Creating a fairer Britain
23 November 2011
New figures from the Office of National Statistics show that the gender pay gap has narrowed for full time workers in the UK.
Men’s full-time median hourly earnings grew by 0.8 per cent to £13.11, up from £13.00 in 2010, while women’s hourly earnings were £11.91, a 1.9 per cent increase compared with £11.69. The full time gender pay gap has therefore decreased by one percentage point to 9.1 per cent from 10.1 per cent.
Kay Carberry, a Commissioner for the Equality and Human Rights Commission, said: 'Forty years after the introduction of the Equal Pay Act, today’s figures are a step in the right direction. But we can’t be complacent – as the gap is still there.
'One way to help narrow it would be by removing the secrecy surrounding equal pay. It will help if employers take up the government’s guidance on measuring and reporting their gender pay gap.'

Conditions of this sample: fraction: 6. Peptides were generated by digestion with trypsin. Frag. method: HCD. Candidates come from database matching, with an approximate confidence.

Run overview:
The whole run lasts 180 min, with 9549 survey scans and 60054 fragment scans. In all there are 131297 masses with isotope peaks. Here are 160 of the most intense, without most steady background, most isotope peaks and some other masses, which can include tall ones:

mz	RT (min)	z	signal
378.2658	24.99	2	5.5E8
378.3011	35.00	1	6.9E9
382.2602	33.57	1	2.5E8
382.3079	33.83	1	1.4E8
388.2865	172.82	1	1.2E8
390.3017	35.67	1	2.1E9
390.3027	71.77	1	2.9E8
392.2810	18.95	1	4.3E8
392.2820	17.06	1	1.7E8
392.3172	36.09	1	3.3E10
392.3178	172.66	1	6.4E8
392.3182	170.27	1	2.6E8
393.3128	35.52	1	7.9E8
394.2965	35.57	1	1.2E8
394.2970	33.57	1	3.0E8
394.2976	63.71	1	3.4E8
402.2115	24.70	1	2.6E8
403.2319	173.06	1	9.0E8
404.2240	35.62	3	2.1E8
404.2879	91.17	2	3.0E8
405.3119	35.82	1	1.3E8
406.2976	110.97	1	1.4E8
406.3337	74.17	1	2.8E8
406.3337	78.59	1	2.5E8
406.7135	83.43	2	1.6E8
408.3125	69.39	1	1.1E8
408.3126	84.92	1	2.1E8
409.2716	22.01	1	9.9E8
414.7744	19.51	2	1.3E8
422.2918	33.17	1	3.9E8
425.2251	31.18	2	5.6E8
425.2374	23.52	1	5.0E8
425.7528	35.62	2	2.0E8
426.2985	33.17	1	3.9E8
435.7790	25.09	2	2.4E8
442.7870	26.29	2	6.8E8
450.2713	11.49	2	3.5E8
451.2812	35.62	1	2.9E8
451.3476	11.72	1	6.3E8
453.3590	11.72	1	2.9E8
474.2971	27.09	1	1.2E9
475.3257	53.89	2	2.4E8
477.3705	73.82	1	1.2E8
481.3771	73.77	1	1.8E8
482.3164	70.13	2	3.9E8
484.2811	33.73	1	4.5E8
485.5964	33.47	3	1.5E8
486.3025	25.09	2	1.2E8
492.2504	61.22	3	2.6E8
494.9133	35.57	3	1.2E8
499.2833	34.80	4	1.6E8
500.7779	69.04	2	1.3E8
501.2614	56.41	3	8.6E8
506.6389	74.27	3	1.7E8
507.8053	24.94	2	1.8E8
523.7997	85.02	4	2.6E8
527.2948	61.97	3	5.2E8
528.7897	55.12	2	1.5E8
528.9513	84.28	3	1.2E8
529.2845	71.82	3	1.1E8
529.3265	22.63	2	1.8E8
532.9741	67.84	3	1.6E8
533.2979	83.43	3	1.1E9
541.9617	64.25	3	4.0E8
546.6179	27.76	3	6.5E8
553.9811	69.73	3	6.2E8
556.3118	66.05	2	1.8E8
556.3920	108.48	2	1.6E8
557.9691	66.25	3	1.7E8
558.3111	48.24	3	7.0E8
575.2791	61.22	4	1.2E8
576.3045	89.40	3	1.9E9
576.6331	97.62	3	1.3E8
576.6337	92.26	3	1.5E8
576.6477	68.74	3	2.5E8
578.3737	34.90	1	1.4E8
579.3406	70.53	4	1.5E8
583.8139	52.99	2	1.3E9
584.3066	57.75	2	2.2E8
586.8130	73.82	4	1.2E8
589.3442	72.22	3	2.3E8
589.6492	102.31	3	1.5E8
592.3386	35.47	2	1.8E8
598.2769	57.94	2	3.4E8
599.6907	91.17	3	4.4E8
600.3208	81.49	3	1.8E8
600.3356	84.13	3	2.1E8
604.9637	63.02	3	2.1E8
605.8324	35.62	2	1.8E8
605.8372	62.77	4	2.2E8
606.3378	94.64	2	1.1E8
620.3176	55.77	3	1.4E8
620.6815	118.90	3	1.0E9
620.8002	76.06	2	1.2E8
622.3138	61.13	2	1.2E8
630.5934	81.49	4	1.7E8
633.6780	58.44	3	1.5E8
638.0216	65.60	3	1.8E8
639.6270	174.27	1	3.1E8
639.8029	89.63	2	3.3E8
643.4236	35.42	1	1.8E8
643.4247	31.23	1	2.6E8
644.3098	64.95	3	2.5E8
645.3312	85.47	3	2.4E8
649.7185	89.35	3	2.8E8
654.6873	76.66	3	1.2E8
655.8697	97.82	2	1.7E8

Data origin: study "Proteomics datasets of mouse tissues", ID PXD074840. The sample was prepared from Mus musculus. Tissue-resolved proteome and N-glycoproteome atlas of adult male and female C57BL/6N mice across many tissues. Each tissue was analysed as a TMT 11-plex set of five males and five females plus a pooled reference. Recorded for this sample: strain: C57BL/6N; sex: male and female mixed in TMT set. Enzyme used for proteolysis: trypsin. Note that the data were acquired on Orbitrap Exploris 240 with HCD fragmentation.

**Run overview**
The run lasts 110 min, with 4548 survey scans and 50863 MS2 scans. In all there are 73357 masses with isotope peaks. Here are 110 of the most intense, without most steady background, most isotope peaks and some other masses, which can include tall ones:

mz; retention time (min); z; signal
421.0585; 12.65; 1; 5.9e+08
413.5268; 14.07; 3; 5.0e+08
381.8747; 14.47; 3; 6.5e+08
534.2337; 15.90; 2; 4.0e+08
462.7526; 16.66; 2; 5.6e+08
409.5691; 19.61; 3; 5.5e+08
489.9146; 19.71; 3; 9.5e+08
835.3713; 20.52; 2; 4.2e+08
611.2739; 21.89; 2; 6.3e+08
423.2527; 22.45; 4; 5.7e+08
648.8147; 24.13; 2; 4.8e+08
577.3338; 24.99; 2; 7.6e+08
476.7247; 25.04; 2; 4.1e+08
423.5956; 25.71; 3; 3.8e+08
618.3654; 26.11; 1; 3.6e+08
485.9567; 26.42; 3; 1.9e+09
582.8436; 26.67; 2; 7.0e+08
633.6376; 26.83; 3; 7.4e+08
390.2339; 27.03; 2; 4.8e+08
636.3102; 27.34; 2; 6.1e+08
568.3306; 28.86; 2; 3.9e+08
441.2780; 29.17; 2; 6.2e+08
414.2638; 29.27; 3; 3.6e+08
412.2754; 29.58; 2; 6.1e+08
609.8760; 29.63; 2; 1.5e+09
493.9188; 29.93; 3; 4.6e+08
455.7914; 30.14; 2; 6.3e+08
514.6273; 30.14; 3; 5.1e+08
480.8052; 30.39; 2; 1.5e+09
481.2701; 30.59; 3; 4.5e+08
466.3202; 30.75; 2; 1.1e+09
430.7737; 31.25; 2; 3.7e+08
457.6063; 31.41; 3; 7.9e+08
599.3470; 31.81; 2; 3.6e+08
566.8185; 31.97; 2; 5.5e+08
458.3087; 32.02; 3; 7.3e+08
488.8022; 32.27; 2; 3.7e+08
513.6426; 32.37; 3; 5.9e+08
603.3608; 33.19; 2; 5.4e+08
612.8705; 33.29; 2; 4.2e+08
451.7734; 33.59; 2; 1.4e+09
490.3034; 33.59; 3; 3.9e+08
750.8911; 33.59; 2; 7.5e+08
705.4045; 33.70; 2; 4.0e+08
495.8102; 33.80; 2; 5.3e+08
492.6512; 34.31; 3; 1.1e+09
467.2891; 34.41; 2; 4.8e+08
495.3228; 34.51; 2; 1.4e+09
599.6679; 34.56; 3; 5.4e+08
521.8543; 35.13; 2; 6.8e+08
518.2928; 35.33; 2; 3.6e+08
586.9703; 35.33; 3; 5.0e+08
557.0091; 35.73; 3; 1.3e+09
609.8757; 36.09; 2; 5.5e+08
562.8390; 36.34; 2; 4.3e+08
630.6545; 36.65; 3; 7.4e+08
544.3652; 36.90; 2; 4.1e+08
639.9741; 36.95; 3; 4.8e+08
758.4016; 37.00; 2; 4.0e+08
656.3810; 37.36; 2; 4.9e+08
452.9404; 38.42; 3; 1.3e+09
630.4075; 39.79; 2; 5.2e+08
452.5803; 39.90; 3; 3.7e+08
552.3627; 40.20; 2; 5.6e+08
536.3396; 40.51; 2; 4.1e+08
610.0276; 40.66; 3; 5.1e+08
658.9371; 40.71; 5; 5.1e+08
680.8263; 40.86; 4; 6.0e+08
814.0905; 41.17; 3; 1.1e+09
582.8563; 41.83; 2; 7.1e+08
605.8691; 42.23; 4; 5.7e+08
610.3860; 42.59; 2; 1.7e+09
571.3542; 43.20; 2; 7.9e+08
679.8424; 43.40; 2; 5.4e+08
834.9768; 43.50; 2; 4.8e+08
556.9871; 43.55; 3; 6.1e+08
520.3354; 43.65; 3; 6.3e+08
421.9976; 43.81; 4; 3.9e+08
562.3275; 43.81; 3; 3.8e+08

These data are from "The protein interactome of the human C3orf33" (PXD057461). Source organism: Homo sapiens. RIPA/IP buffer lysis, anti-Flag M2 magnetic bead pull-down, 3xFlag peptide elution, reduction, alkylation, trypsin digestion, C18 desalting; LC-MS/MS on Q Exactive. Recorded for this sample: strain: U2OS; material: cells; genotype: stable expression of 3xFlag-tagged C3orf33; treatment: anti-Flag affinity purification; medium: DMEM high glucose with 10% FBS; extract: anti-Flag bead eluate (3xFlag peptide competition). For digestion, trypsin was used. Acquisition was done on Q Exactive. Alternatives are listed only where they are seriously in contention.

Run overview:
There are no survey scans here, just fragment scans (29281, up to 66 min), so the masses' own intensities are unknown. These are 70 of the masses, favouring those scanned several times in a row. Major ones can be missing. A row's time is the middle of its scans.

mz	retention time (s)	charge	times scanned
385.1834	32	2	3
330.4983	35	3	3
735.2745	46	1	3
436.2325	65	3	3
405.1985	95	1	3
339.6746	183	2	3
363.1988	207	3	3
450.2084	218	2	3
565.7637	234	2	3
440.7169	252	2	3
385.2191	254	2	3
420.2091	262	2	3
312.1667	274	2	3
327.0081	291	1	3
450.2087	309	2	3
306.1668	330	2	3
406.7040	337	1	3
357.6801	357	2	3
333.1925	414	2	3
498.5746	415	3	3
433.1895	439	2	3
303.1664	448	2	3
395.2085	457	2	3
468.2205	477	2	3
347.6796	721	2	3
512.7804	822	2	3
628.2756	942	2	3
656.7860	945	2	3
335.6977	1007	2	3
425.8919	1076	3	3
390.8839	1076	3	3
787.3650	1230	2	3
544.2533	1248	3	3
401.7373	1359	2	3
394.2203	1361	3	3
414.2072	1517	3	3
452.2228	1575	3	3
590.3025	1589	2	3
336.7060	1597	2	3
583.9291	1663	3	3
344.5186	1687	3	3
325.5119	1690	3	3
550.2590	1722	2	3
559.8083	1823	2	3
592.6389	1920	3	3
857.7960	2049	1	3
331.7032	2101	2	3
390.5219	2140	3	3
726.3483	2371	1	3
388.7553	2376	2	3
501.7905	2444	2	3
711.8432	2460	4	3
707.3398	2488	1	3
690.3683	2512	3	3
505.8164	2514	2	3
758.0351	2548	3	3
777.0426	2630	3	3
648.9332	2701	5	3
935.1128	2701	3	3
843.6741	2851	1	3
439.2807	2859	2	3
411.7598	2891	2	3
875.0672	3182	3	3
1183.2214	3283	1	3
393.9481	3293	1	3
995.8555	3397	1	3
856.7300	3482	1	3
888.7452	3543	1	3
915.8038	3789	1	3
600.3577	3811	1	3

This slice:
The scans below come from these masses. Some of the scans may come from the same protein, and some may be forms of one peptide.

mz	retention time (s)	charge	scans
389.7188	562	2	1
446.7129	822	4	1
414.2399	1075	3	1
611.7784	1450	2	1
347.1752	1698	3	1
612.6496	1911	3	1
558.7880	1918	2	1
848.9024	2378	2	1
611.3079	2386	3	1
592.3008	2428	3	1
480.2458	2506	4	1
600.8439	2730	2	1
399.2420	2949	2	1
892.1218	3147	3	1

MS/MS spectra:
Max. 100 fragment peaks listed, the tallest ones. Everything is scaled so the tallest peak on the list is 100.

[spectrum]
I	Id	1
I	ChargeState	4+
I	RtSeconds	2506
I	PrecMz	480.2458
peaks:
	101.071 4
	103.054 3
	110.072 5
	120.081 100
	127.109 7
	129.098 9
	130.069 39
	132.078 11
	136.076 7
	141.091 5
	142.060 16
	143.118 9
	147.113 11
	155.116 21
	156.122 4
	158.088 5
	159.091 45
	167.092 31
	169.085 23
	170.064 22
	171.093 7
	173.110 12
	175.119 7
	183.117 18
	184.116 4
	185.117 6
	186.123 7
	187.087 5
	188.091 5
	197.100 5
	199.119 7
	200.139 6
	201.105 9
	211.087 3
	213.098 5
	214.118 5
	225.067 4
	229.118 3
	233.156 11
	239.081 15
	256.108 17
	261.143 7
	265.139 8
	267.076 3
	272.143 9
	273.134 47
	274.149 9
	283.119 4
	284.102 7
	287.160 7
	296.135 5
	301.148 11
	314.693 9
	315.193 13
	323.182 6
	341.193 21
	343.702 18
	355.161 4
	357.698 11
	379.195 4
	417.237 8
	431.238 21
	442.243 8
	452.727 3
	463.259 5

For more press information contact the Commission’s media office on 020 3117 0255, out of hours 07767 272 818.
For general enquiries please contact the Commission’s national helpline: England 0845 604 6610, Scotland 0845 604 5510 or Wales 0845 604 8810.
Find out more about the Equality Act 2010 and equal pay: http://www.equalityhumanrights.com/equalpay
The Commission is a statutory body established under the Equality Act 2006, which took over the responsibilities of Commission for Racial Equality, Disability Rights Commission and Equal Opportunities Commission. It is the independent advocate for equality and human rights in Britain. It aims to reduce inequality, eliminate discrimination, strengthen good relations between people, and promote and protect human rights. The Commission enforces equality legislation on age, disability, gender reassignment, marriage and civil partnership, pregnancy and maternity, race, religion or belief, sex, sexual orientation, and encourages compliance with the Human Rights Act. It also gives advice and guidance to businesses, the voluntary and public sectors, and to individuals.